MR: I won't talk so much about change as much as how he goes about his business. He's a very good teacher, and all of our defensive coaches—we have four new ones including Jeremy—they've all coached high school ball, and they've all coached on a national championship collegiate football team as well. They're very good teachers of fundamental football, and that's a big part of what's important to us as a defense. The hustle is very important as well, as well as trying to be very sound schematically.
The big thing is fundamentals and really playing hard.
B/R: Your linebackers may be the best in the country with the leading tackler and third-leading tackler in the SEC coming back. How has Pruitt's arrival impacted what they do, and what do you expect from your guys this year?
MR: Well, quite frankly, I'm not all that concerned if our guys lead the league in tackling, because that means they're playing a lot of defensive plays. If we move back in the pack, that probably means some good things for our defense in terms of getting off the field.
I think those guys will come back with a lot of experience. Leonard Floyd obviously made an impact as a freshman for us. Jordan Jenkins, on the other side of him, a lot of times, has had his moments. Our linebacking corps in general, inside and out, we have a pretty good batch of guys who will hopefully lead us to a really stout D.
B/R: Shaq Wiggins transferred after spring, and you recently moved defensive back Brenden Langley to wide receiver. What's the story behind that move?
MR: He's very fast and athletic. We felt like he might be able to make a bigger impact for us at wide receiver than at defensive back.
B/R: Is it safe to assume that, since some pieces are moving around to other positions and schools, that some of the pieces of the secondary are falling into place?
MR: Yeah, I think so, but we don't have anybody who's nailed down a spot in the defensive backfield right now, quite frankly. We're going to see what these new arrivals can do. We have four defensive backs coming in who we feel can compete right away and give us a chance to get better.
Gosh, I tell you, I'll bet we don't know who's starting in the defensive backfield until, maybe a week prior to the first game would be my guess. It will probably be pretty deep into camp.
B/R: You have the strictest substance abuse policy in the SEC, and your AD Greg McGarity told me a few months ago that he wants a uniform policy within the conference, but that it likely won't happen. Because of that, sometimes your program gets branded as a little lax on discipline. Does that bother you?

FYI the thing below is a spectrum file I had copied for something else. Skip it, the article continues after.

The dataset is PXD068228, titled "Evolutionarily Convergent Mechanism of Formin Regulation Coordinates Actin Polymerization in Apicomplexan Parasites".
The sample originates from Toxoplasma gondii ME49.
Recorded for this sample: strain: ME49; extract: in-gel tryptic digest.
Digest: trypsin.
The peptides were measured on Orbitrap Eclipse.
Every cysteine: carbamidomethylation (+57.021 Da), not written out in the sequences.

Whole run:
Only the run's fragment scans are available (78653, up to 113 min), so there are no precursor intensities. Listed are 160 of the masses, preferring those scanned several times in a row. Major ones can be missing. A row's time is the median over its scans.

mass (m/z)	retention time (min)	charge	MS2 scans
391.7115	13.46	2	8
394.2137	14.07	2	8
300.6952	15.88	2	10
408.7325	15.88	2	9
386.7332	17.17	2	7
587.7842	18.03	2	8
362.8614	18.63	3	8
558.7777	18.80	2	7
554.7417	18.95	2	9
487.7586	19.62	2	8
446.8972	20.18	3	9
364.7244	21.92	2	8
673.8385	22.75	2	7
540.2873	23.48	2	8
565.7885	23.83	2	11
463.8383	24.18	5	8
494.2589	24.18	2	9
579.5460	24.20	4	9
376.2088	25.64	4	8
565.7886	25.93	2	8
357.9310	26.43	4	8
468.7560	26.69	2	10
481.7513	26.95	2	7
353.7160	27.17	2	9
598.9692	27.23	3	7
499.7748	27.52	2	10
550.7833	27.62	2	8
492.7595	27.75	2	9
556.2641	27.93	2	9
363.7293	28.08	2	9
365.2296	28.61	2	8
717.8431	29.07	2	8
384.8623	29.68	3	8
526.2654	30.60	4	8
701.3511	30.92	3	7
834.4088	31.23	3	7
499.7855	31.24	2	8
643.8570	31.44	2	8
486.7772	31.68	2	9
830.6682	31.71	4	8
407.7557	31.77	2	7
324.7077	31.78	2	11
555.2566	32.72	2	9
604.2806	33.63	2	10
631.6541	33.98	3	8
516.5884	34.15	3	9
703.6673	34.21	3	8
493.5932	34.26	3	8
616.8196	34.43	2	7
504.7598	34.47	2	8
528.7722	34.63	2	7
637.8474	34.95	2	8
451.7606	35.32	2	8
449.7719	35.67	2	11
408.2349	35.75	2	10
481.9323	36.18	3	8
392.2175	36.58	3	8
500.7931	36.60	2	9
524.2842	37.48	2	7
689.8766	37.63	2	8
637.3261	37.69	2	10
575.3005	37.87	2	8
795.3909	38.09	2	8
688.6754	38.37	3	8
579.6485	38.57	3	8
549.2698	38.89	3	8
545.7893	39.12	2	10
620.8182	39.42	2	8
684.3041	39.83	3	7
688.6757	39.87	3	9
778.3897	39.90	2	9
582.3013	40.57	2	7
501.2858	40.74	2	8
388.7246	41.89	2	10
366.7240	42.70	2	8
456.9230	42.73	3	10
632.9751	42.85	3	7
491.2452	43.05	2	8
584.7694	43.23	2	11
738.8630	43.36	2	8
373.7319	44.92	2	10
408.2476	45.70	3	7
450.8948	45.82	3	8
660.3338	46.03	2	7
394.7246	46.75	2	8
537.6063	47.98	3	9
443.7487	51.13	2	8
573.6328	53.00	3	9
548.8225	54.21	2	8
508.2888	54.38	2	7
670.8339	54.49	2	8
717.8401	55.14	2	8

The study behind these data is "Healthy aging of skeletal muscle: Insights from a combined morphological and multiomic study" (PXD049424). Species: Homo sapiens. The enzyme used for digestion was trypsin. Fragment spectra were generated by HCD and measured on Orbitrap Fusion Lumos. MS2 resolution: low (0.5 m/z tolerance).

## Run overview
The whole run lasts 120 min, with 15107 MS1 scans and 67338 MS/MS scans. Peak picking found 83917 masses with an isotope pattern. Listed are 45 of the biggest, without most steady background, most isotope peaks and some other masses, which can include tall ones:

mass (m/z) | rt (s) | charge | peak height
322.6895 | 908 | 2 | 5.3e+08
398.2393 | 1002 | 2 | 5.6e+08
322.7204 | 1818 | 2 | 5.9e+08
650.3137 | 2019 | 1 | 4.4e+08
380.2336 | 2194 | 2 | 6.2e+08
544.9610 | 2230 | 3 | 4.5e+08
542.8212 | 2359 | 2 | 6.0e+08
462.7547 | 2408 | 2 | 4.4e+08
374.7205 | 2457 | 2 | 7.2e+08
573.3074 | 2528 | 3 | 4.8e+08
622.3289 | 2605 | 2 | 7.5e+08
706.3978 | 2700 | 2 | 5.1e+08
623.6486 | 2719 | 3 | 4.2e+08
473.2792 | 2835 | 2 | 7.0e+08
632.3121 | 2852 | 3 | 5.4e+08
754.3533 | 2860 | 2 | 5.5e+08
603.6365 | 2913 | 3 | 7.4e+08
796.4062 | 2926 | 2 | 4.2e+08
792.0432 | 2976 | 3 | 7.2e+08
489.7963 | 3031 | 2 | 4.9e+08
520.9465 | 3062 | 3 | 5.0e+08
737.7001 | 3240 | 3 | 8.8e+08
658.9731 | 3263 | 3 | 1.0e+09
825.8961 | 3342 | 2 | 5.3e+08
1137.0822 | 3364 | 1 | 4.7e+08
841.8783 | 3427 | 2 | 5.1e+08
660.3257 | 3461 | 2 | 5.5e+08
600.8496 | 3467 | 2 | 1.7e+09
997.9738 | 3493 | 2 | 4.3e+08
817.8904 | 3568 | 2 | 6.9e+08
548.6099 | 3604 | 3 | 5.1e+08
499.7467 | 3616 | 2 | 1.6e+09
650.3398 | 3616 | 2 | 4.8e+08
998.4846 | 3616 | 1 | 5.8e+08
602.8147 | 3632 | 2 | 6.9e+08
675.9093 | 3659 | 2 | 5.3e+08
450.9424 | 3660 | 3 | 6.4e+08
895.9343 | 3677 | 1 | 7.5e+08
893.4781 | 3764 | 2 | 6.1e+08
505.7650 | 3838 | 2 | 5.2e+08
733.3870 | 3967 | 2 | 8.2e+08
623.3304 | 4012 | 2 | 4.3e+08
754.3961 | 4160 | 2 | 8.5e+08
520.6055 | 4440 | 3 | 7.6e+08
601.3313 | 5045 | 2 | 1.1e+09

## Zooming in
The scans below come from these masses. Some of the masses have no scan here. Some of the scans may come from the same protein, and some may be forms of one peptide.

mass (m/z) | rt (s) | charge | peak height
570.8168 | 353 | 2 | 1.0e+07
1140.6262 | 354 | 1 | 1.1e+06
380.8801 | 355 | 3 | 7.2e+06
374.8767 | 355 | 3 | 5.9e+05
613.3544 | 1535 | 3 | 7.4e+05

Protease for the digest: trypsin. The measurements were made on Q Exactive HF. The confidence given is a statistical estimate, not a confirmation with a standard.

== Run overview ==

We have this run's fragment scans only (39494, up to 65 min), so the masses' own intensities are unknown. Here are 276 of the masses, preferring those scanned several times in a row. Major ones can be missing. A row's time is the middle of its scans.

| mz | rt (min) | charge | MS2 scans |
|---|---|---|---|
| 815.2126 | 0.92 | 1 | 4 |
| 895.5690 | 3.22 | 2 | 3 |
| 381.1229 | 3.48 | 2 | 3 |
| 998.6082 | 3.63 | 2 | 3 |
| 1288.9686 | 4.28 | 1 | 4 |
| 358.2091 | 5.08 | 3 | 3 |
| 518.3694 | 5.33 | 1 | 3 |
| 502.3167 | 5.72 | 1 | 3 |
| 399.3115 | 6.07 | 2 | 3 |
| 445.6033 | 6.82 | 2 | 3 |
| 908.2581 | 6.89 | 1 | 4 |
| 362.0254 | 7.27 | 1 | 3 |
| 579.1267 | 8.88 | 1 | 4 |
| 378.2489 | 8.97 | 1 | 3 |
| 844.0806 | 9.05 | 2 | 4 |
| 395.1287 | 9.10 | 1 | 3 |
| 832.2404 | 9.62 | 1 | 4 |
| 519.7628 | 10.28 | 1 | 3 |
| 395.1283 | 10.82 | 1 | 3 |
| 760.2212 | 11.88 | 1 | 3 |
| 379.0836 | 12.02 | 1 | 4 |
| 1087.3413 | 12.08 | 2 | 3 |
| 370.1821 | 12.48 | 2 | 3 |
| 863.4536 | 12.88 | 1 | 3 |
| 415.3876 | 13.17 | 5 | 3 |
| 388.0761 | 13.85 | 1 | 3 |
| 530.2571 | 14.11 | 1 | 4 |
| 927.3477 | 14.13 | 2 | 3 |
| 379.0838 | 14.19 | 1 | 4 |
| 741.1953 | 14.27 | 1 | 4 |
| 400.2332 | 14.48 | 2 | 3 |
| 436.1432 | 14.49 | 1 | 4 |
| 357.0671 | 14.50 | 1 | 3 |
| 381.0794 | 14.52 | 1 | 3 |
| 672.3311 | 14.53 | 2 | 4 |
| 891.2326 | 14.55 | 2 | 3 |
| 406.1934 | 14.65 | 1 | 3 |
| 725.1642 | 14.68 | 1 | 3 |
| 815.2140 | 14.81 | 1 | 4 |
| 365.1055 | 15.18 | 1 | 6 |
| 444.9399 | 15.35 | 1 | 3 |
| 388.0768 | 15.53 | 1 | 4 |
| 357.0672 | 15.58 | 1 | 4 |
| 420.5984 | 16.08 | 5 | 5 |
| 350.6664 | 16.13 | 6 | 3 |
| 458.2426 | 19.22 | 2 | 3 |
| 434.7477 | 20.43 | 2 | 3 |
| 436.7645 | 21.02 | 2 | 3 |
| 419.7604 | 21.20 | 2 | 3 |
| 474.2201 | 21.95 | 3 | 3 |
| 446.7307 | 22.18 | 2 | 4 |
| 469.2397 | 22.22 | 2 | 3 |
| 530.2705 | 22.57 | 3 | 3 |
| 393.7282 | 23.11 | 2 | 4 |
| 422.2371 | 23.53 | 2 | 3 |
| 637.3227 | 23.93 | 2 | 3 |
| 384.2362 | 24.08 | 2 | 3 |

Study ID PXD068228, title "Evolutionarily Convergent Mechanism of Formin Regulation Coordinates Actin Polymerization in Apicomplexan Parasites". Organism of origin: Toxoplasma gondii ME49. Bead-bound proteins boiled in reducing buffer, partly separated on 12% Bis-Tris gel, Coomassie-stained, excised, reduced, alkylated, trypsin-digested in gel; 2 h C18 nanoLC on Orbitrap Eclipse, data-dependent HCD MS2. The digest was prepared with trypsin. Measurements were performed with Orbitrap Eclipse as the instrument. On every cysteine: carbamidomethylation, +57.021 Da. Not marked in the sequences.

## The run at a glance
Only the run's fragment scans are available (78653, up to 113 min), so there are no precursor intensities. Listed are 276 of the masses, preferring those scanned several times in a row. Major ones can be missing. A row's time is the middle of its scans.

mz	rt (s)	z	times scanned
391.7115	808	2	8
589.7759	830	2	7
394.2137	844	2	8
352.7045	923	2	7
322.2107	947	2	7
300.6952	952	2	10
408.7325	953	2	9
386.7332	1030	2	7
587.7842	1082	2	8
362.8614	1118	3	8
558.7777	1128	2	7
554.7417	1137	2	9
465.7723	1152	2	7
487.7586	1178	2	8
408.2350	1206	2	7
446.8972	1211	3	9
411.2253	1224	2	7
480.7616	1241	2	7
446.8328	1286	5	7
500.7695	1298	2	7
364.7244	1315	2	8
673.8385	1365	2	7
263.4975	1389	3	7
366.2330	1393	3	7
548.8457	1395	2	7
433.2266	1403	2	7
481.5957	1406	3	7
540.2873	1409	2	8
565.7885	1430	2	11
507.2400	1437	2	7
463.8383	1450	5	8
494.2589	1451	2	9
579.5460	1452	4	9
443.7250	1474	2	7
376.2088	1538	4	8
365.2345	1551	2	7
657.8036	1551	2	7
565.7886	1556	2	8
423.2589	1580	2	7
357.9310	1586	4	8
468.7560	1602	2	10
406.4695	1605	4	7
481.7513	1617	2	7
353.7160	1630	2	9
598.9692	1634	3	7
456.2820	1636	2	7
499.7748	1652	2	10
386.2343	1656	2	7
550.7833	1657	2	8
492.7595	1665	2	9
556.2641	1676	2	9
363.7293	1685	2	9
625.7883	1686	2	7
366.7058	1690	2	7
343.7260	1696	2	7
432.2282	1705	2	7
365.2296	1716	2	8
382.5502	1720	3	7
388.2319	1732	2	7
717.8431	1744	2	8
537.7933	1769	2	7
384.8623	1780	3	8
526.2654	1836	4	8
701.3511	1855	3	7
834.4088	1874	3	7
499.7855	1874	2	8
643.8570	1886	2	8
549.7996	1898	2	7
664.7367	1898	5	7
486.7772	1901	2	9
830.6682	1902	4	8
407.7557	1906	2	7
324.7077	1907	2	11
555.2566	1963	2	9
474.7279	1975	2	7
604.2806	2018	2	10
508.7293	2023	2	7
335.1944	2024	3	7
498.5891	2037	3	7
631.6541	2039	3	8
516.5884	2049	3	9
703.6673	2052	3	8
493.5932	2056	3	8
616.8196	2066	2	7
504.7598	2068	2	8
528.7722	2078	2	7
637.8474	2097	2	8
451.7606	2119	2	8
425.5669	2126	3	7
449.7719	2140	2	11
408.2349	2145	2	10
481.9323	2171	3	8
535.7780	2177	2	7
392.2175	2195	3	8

MR: We're comfortable with our policies here at Georgia. You know, we want our guys to know there's accountability when it comes to that. We want our guys to be healthy and we want our guys to do right. We're going to hold them accountable. Sometimes, in doing so, if you use playing time as a way to discipline, then it becomes a very public thing. Because of that, you may take a [perception] hit.
The bottom line is that we love our guys and we want them to do right. We're willing to discipline them with the thing that means the most to them, and that's their playing time.
B/R: We're entering a new era this year with the four-team College Football Playoff. Is there anything that you're overly excited about regarding this new format, or anything that you're apprehensive about?
MR: I'm excited about it. I think it's going to bring a tremendous amount of excitement. With it being a four-team playoff, I don't think it will disrupt much of what's going on with the bowl system. There's a lot of good in the bowl system. I'd be concerned about going too deep in terms of number of teams in a playoff, but right now, four is tremendous and I think it will be highly successful.
B/R: Clearly your charity work is something that means a lot to you and you devote a lot of your time to. What does your future look like from a philanthropic standpoint and how busy does your offseason calendar get?
MR: Well, coaching is a mission. Coaching is a way to influence young people in a positive way. It helps people grow into becoming good husbands and fathers and leaders. It's a tremendous honor and opportunity, and I think we have a responsibility as coaches to make a difference in the lives of these guys. I can't really think of a better thing to do with my time with that.
We're not going anywhere this year, but we've been to Honduras on a few occasions and done some mission work there. One offseason I did a USO-type tour. Myself and a few other coaches went to Southeast Asia to visit troops and just let them know that we love them, appreciate them and we believe, as coaches, that they're the true heroes and not so much the athletes of our sport. They get the hero designation sometimes for doing something great on the field of play, but nothing like what our troops do for our country.
* Barrett Sallee is the lead SEC college football writer for Bleacher Report. All quotes were obtained firsthand, and all stats are courtesy of CFBStats.com.